The fairy tale "Rapunzel", particularly as it is known from the collection of German fairy tales by the Brothers Grimm called Kinder- und Hausmärchen (Children's and Household Tales), was the original inspiration for Disney's 2010 film Tangled (and thus the original inspiration for Tangled: The Series). The Grimms saw themselves not as authors, but as collectors of stories which, as they felt, illustrated the German national character as well as giving hints of the ancient Germanic religion. As such, they considered the story of Rapunzel, which had first appeared in print in the Kleine Romane ("Little Romances") of Friedrich Schulz, to be one which showed signs of great antiquity, which they did their best to bring to the fore in their various retellings. After they had retold the story in the original 1812 edition of the book, the Grimms revised it several times up to its final 1857 version, in order to improve its literary quality, to make it more authentically German, and to remove certain passages which they felt to be of dubious taste or morality.


  • The oldest variant of this story found in print is found in Giambattista Basile's collection of Neapolitan tales called Il pentamerone, published in 1634, in which it appears under the title "Petrosinella.
  • In the original story, Rapunzel is not a princess, but the daughter of a peasant farmer and his wife.
  • In the story, Lady Gothel (Frau Gothel — in modern German "Frau" means "Mrs." or simply "woman," but its use was formerly restricted to the nobility) does not kidnap their baby, but demands her as payment when the peasant steals bellflowers (there is no sun drop flower) from her garden to satisfy his pregnant wife's urgent cravings.
  • In the 1812 version Lady Gothel is a Fee, a fay or fairy, as the antagonist of Schulze's "Rapunzel" had been; by 1857 the Grimms have discarded the French word Fée, and she is instead described as a Zauberin, an enchantress, sorceress, or wizardess.
  • Lady Gothel names the child "Rapunzel" after the stolen herbs.
    • In various versions of the story found in many different countries, the child is named after many different types of garden produce: for instance, in the Neapolitan "Petrosinella" she is named after parsley, in the Italian "Prunella" she is named after plums, in the French "Persinette" and "Parsillette" after pears.
  • Gothel does not place Rapunzel in the tower until she is twelve years old.
  • Rapunzel in the story is discovered in her tower by a nameless prince, who hears Gothel calling to her.
  • The chant whereby Gothel summons Rapunzel to let her into the tower, „Rapunzel, Rapunzel, lass deine Haare herunter!“ was considered by the Grimms as a guarantee of the ancient German character of the story, since it is written in the poetic form known as Stabreim, based not on rhyme, but on alliteration, which was commonly used in the pagan Germanic nations, but which had largely died out by the twelfth century A.D.. Nineteenth century translators, to remind the reader that the charm was meant to be a poem, would often add a line to make a rhyme, thus:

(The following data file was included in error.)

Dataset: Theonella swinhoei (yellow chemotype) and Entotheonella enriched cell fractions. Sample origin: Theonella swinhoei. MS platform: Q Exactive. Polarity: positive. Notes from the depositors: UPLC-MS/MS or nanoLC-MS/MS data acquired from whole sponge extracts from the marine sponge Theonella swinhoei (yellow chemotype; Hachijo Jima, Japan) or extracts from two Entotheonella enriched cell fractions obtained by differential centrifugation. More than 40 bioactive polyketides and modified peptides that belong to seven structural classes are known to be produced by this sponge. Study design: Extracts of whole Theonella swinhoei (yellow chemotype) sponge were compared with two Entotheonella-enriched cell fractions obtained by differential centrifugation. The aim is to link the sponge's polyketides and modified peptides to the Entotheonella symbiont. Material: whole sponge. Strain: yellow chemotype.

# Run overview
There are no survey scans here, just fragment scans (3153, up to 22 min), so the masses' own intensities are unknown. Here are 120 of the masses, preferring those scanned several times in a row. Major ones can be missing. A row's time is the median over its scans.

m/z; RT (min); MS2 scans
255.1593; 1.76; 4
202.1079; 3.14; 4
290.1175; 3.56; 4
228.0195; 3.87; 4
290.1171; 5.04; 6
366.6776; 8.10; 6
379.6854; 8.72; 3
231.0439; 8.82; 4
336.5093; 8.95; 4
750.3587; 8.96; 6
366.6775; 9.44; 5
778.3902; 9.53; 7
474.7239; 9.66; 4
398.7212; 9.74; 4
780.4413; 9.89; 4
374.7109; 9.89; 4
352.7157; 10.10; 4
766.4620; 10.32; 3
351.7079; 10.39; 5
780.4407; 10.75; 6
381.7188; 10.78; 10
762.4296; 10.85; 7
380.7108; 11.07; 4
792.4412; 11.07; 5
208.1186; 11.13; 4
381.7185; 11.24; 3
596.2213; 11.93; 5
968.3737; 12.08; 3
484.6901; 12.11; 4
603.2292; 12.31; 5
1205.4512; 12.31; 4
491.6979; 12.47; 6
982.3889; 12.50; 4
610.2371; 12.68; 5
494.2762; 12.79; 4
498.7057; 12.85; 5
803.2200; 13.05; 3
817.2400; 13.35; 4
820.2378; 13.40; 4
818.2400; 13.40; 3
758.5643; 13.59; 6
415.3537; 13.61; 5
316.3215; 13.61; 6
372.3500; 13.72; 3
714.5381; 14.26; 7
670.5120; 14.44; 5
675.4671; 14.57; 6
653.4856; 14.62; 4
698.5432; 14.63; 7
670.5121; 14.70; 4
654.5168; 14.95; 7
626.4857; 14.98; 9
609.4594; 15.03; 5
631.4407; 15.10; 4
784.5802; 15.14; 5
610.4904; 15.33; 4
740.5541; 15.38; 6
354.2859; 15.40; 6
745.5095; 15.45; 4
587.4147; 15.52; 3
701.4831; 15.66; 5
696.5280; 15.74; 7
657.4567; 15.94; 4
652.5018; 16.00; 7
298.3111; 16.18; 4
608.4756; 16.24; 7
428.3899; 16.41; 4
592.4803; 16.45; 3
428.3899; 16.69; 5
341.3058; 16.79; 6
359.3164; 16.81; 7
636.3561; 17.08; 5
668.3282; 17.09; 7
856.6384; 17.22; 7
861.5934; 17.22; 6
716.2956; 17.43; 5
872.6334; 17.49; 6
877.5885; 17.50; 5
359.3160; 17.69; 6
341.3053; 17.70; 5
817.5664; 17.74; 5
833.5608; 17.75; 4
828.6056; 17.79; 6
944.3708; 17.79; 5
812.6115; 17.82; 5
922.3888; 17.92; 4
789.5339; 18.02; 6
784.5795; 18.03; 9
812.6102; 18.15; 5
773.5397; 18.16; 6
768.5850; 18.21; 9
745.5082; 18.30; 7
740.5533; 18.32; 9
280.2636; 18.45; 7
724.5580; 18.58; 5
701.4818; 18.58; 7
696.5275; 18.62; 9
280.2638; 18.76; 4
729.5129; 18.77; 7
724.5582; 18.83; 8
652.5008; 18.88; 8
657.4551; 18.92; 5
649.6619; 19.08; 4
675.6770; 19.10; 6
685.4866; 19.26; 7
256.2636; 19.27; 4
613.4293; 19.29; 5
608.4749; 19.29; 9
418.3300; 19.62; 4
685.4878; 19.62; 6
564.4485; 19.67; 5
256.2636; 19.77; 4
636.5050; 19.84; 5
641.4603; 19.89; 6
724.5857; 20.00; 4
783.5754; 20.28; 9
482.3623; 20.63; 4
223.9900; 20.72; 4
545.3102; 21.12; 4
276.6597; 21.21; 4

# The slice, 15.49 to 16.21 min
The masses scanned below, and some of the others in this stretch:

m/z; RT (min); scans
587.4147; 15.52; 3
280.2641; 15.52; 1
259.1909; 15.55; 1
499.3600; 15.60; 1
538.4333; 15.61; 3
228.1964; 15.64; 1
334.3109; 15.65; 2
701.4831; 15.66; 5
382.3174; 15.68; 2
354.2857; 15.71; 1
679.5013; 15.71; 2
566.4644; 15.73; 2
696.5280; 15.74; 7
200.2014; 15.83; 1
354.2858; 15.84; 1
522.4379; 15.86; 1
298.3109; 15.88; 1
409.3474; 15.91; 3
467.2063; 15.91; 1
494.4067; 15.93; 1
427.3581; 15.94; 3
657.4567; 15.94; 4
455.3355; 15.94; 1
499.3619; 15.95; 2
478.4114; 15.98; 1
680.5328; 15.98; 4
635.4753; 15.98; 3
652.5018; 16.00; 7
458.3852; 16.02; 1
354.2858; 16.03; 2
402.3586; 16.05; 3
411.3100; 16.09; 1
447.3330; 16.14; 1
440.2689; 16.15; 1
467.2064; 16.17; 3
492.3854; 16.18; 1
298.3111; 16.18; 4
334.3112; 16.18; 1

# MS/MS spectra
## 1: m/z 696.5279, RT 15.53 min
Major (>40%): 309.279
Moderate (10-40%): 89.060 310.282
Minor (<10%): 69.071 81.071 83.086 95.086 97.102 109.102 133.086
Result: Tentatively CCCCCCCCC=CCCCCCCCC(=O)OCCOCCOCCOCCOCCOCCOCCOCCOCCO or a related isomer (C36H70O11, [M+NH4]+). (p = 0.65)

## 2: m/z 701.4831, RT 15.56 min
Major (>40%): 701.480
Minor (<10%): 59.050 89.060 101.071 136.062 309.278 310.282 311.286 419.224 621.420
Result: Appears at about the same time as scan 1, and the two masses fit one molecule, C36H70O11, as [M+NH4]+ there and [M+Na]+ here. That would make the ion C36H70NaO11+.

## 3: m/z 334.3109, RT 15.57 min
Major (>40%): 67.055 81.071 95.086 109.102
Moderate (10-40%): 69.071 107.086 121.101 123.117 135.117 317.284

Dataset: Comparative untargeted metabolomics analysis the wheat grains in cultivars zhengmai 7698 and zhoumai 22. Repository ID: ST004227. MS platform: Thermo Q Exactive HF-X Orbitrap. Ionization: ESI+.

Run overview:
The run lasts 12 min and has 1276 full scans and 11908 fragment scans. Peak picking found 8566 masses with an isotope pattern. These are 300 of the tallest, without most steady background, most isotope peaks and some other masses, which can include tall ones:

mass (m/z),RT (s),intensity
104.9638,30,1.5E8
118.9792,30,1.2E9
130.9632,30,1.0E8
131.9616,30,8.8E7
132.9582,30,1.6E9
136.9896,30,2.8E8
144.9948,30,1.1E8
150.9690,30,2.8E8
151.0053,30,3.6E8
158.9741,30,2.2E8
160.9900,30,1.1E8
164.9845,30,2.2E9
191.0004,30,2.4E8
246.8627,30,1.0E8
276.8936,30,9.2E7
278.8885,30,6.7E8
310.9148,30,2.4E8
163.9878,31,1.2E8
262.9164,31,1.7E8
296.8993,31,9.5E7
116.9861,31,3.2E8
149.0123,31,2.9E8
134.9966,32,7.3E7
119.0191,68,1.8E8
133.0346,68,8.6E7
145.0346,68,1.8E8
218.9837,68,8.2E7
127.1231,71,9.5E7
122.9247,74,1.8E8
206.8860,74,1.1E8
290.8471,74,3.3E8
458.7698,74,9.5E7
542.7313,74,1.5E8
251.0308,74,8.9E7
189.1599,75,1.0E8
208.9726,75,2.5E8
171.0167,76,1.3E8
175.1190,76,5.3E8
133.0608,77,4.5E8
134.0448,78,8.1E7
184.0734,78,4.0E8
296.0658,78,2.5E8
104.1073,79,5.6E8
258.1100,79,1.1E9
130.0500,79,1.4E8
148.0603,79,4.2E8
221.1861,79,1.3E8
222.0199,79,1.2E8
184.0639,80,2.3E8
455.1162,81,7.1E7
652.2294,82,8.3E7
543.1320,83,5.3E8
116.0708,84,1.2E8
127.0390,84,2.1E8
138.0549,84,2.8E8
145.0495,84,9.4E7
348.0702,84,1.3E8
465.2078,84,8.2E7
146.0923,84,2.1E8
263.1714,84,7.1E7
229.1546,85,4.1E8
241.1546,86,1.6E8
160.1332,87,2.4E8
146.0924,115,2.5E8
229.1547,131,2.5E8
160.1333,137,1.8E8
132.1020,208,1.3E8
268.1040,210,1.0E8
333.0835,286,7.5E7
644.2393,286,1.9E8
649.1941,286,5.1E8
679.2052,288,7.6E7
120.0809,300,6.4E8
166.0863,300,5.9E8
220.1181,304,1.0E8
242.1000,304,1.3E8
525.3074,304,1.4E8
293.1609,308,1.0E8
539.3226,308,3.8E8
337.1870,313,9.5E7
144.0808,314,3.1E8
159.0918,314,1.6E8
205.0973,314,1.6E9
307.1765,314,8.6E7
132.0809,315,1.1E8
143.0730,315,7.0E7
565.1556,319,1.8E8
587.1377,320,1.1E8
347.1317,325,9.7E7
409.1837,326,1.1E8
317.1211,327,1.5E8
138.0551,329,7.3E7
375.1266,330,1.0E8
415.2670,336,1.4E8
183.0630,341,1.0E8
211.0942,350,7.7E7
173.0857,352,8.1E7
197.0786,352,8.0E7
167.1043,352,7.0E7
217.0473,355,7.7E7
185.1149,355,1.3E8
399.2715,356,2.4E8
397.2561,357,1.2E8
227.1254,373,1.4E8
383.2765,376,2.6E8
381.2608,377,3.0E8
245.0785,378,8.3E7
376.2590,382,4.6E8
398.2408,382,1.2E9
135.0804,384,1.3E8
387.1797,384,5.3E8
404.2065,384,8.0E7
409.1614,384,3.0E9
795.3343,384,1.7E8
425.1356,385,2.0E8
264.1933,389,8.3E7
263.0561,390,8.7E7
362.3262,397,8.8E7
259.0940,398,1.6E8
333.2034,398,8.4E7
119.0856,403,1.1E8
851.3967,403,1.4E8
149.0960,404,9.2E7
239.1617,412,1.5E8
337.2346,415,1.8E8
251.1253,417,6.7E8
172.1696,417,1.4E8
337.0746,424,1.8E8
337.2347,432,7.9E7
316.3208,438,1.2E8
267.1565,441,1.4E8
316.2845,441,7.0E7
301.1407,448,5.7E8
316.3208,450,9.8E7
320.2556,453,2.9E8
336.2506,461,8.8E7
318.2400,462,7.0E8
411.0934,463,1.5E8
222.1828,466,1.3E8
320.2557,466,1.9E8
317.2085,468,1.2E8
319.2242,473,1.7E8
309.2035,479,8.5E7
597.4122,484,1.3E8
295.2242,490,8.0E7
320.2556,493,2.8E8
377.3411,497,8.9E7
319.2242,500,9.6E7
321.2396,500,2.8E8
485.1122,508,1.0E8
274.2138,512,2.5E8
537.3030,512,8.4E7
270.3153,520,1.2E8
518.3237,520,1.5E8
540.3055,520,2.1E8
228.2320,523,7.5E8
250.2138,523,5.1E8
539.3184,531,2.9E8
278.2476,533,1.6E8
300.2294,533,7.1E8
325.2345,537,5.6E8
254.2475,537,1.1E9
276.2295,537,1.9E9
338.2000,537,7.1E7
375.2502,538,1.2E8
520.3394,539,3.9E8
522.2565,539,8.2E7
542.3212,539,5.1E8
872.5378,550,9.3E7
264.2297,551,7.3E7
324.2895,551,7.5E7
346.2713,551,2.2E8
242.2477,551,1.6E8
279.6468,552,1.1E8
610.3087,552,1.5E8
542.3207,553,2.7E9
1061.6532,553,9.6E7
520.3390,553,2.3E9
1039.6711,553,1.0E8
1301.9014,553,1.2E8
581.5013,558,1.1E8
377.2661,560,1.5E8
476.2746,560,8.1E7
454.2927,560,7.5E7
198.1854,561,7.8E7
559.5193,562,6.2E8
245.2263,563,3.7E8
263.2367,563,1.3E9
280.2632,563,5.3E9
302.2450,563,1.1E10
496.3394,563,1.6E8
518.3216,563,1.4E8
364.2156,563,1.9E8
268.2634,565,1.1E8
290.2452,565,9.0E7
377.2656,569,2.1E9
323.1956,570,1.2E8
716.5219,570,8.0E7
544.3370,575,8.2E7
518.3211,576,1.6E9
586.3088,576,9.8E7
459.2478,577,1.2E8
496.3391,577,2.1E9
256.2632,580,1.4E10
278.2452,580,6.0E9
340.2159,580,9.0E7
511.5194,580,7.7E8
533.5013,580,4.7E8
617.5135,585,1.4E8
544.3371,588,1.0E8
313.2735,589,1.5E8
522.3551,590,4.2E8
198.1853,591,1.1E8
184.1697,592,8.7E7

"Rapunzel, Rapunzel, let down your hair
    That I may climb the golden stair."
  • The prince returns to the tower several times while trying to figure out a way to set Rapunzel free.
  • Rapunzel lets the fact that a man has been visiting her slip to Gothel by thoughtlessly asking (in 1812) why her clothes are getting so much tighter [!] or (in 1857) why Gothel takes so much longer to climb Rapunzel's hair than her prince takes.
  • Gothel cuts off Rapunzel's hair herself and drives her out of the tower into the forest.
  • Rather than stabbing Rapunzel's lover, Gothel simply surprises him so much that he falls off the tower. In 1812 the fall itself causes him to lose his sight (die beiden Augen hatte er sich ausgefallen, literally "he had both eyes fall out for himself"); in 1857 he falls into the thorns at the base of the tower that scratch his eyes and blind him.
    • In the 1812 version, there is no hint that Gothel meant to do more than surprise him at the window. In later versions, she is given a speech — changing narration to direct speech is one of the principal changes that Wilhelm Grimm made to improve the style of the stories — in which she says, "You have come for your Mistress Darling, but that beautiful bird is no longer sitting in her nest, nor is she singing any more. The cat got her, and will scratch your eyes out as well. You have lost Rapunzel. You will never see her again."
  • Gothel then vanishes from the story completely.
  • Rapunzel, while living alone in the forest, bears the prince twin children [!!!], while he wanders the land, grubbing up roots and grass to eat.
  • Rather than Rapunzel's magical hair saving her lover's life, her magical tears restore his eyesight.
  • The name "Rapunzel" (pronounced, more or less, "ra-POONT-sull") is the common German name for "rampion" (Campanula rapunculus), an edible bellflower, ranging in color from blue-violet to a purple much like that of Rapunzel's regular outfit in the feature film and TV series, with leaves similar to lettuce and a root similar to radish, which are both commonly used in salads.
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